previous next
[1314b] [1] not squandering presents such as the multitudes resent, when tyrants take money from the people themselves while they toil and labor in penury and lavish it on mistresses and foreigners and craftsmen, and also rendering account of receipts and expenditure, as some tyrants have done already (for this careful management would make a ruler seem a steward of the state and not a tyrant, and he need not be afraid of ever being at a loss for funds while he is master of the state; on the contrary, for those tyrants who go abroad on foreign campaigns this is actually more expedient than to leave their money there collected into one sum, for there is less fear of those guarding it making an attempt on power; since for tyrants campaigning abroad the keepers of the treasury are more to be feared than the citizens, for the citizens go abroad with him but the others stay at home). Secondly he must be seen to collect his taxes and benevolences for purposes of administration and to meet his occasional requirements for military emergencies, and generally must pose as guardian and steward as it were of a public fund and not a private estate. And his bearing must not be harsh but dignified, and also such as to inspire not fear but rather respect [20] in those who encounter him, though this is not easy to achieve if he is a contemptible personality; so that even if he neglects the other virtues he is bound to cultivate military valor, and to make himself a reputation as a soldier. And further more not only must he himself be known not to outrage any of his subjects, either boy or girl, but so also must everybody about him, and also their wives must similarly show respect towards the other women, since even the insolences of women have caused the fall of many tyrannies. And in regard to bodily enjoyments he must do the opposite of what some tyrants do now (for they not only begin their debaucheries at daybreak and carry them on for many days at a time, but also wish to be seen doing so by the public, in order that people may admire them as fortunate and happy), but best of all he must be moderate in such matters, or if not, he must at all events avoid displaying his indulgences to his fellows (for not the sober man but the drunkard is easy to attack and to despise, not the wakeful man but the sleeper). And he must do the opposite of almost all the things mentioned some time back, for he must lay out and adorn the city as if he were a trustee and not a tyrant. And further he must be seen always to be exceptionally zealous as regards religious observances (for people are less afraid of suffering any illegal treatment from men of this sort,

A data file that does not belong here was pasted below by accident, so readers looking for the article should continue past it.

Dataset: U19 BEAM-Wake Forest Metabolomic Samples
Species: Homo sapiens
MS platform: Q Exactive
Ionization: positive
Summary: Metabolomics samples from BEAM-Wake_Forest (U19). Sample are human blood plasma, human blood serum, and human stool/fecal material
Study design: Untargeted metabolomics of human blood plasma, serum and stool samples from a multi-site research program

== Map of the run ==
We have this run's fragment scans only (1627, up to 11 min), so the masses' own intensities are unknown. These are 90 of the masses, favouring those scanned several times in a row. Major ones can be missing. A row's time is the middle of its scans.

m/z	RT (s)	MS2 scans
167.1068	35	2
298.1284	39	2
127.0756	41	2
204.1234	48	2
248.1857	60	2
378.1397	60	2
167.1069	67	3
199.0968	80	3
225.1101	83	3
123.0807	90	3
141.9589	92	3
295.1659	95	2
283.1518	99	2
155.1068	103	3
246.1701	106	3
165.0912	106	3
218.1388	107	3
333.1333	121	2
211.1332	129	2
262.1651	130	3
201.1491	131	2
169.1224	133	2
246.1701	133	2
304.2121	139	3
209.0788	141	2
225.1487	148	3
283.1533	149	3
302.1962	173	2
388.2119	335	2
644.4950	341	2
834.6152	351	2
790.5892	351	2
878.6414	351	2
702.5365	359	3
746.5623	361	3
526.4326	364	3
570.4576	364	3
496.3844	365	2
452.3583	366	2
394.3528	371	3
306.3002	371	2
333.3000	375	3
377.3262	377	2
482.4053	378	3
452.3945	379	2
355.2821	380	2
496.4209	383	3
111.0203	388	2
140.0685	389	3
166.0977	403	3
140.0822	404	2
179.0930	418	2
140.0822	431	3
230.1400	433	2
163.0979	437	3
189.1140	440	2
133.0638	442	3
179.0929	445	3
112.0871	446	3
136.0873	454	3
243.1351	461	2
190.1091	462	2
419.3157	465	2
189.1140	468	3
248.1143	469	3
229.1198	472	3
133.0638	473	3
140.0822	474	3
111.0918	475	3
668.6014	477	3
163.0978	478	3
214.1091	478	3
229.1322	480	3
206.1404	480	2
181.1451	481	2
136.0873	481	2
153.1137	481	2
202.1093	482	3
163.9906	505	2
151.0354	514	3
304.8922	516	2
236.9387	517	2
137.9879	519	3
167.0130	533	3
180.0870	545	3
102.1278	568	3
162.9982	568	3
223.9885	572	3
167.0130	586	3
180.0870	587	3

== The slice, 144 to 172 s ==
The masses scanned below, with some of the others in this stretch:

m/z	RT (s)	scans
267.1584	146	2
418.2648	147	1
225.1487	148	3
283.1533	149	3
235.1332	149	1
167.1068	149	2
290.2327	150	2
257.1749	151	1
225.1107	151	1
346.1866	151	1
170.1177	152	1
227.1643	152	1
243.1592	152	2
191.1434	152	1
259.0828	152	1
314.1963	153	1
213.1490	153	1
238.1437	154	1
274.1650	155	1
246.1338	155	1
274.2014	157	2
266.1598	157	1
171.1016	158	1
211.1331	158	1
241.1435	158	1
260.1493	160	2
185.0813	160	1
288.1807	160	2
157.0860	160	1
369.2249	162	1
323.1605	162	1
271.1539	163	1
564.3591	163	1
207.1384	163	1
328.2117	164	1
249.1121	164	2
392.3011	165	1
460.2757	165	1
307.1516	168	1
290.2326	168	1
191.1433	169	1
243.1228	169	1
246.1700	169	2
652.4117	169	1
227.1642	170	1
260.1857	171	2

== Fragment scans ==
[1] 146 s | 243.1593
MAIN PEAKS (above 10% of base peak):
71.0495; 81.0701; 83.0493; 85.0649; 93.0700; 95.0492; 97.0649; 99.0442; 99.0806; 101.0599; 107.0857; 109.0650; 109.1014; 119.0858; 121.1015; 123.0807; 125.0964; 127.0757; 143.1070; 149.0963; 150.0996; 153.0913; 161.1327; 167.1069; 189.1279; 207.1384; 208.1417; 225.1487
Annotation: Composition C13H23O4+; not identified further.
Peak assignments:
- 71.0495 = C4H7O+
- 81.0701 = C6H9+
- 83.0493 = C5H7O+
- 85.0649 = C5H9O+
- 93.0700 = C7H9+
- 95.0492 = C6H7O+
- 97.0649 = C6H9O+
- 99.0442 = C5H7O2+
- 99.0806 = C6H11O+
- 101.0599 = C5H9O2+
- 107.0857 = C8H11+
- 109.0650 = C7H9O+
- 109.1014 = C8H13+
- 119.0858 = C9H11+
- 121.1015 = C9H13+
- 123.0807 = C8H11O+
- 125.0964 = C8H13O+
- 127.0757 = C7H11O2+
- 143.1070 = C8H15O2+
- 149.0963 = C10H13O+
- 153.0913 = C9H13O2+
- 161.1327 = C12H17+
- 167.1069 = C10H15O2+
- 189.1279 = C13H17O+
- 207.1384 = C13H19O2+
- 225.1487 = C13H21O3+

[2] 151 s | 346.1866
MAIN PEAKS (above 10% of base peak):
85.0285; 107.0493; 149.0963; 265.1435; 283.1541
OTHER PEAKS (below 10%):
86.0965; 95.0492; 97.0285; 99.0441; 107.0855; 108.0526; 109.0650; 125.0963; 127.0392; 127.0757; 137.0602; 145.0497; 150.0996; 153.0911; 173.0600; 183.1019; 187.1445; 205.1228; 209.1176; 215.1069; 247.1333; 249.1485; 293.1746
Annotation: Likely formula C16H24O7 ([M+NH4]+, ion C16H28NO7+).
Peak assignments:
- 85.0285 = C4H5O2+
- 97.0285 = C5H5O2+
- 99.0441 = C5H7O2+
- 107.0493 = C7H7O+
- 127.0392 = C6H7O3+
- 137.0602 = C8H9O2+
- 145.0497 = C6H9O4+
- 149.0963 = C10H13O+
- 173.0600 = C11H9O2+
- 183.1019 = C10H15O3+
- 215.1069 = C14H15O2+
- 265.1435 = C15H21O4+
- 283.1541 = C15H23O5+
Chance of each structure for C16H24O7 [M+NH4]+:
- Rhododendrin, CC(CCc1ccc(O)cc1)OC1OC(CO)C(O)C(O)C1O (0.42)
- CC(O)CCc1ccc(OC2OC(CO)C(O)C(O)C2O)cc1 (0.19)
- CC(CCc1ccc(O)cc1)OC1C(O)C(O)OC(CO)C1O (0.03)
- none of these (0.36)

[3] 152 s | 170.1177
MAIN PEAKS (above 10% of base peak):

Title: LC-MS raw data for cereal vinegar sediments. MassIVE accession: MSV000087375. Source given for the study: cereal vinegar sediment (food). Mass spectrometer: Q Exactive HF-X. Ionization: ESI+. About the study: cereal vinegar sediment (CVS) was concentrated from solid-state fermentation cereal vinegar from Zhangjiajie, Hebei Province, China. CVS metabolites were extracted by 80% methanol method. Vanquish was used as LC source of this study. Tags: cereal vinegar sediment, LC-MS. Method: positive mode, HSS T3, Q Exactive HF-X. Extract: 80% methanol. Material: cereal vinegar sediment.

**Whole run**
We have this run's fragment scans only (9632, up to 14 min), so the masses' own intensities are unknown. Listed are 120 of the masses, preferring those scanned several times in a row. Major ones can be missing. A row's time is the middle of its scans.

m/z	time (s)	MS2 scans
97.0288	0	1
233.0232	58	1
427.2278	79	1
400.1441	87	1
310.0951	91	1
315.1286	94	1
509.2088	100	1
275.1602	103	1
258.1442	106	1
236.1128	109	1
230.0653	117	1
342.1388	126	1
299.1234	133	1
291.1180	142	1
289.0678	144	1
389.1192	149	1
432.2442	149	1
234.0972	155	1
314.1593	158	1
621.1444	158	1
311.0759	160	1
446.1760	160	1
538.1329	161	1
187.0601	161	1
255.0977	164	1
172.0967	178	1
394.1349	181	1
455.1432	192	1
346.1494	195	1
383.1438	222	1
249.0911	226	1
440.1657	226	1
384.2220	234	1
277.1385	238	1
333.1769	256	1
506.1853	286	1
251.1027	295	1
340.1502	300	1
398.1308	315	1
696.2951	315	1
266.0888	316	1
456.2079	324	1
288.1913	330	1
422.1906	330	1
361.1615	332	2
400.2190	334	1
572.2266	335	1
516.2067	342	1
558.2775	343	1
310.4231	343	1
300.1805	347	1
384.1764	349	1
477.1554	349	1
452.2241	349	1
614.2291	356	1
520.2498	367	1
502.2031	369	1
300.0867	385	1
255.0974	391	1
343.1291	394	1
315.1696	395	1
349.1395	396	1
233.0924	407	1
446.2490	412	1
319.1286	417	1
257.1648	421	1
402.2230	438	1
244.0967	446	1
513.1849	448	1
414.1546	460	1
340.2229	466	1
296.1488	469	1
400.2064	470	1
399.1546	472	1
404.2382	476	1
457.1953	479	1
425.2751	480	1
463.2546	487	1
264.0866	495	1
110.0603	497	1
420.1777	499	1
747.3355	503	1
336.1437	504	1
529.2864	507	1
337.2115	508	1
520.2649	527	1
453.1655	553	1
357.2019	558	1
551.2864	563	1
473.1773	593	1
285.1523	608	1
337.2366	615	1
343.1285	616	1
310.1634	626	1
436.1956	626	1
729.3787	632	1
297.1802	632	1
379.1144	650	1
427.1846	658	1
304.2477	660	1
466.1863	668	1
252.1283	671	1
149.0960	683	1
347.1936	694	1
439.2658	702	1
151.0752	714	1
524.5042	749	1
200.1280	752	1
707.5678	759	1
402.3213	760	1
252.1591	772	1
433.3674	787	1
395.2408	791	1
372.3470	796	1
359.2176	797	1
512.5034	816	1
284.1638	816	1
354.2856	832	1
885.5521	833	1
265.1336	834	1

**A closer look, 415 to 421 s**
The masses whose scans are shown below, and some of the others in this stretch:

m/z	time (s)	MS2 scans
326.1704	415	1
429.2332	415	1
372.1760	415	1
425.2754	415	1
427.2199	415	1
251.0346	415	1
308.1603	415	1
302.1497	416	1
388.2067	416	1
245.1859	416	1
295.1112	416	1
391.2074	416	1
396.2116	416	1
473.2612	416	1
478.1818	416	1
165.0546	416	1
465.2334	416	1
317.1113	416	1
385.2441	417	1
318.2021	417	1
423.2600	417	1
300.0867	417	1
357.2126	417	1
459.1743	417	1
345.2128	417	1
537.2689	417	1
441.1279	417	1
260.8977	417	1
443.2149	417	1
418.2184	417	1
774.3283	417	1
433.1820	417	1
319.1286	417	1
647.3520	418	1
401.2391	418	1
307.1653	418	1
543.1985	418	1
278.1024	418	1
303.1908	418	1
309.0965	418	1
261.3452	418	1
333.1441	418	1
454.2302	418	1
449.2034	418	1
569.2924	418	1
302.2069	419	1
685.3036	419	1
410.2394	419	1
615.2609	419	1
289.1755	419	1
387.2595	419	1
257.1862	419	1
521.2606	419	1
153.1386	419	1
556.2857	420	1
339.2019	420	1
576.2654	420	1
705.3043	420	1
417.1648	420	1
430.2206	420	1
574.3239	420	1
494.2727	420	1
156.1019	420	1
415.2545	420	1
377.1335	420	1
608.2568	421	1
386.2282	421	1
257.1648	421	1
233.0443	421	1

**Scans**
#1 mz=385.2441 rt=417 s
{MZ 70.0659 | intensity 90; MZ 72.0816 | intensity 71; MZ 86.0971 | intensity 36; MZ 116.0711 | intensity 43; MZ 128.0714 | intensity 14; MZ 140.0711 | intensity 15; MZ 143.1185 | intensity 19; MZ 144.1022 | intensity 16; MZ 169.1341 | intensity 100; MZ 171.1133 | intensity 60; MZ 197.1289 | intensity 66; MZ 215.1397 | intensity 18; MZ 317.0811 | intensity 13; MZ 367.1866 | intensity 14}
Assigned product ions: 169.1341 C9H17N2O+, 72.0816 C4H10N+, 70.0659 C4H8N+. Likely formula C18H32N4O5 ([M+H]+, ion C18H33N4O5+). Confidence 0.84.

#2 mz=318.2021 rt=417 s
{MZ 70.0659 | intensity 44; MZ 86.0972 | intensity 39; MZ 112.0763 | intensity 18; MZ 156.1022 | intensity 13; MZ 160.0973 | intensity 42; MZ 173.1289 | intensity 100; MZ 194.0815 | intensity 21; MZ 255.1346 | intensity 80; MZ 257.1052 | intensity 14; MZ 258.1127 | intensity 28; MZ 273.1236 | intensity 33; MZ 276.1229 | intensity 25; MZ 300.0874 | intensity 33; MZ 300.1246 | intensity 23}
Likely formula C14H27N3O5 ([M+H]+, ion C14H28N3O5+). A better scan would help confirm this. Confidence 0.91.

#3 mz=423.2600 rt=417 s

Creative Commons License
This work is licensed under a Creative Commons Attribution-ShareAlike 3.0 United States License.

An XML version of this text is available for download, with the additional restriction that you offer Perseus any modifications you make. Perseus provides credit for all accepted changes, storing new additions in a versioning system.

load focus Greek (1957)
hide Places (automatically extracted)

View a map of the most frequently mentioned places in this document.

Visualize the most frequently mentioned Pleiades ancient places in this text.

Download Pleiades ancient places geospacial dataset for this text.

hide Display Preferences
Greek Display:
Arabic Display:
View by Default:
Browse Bar: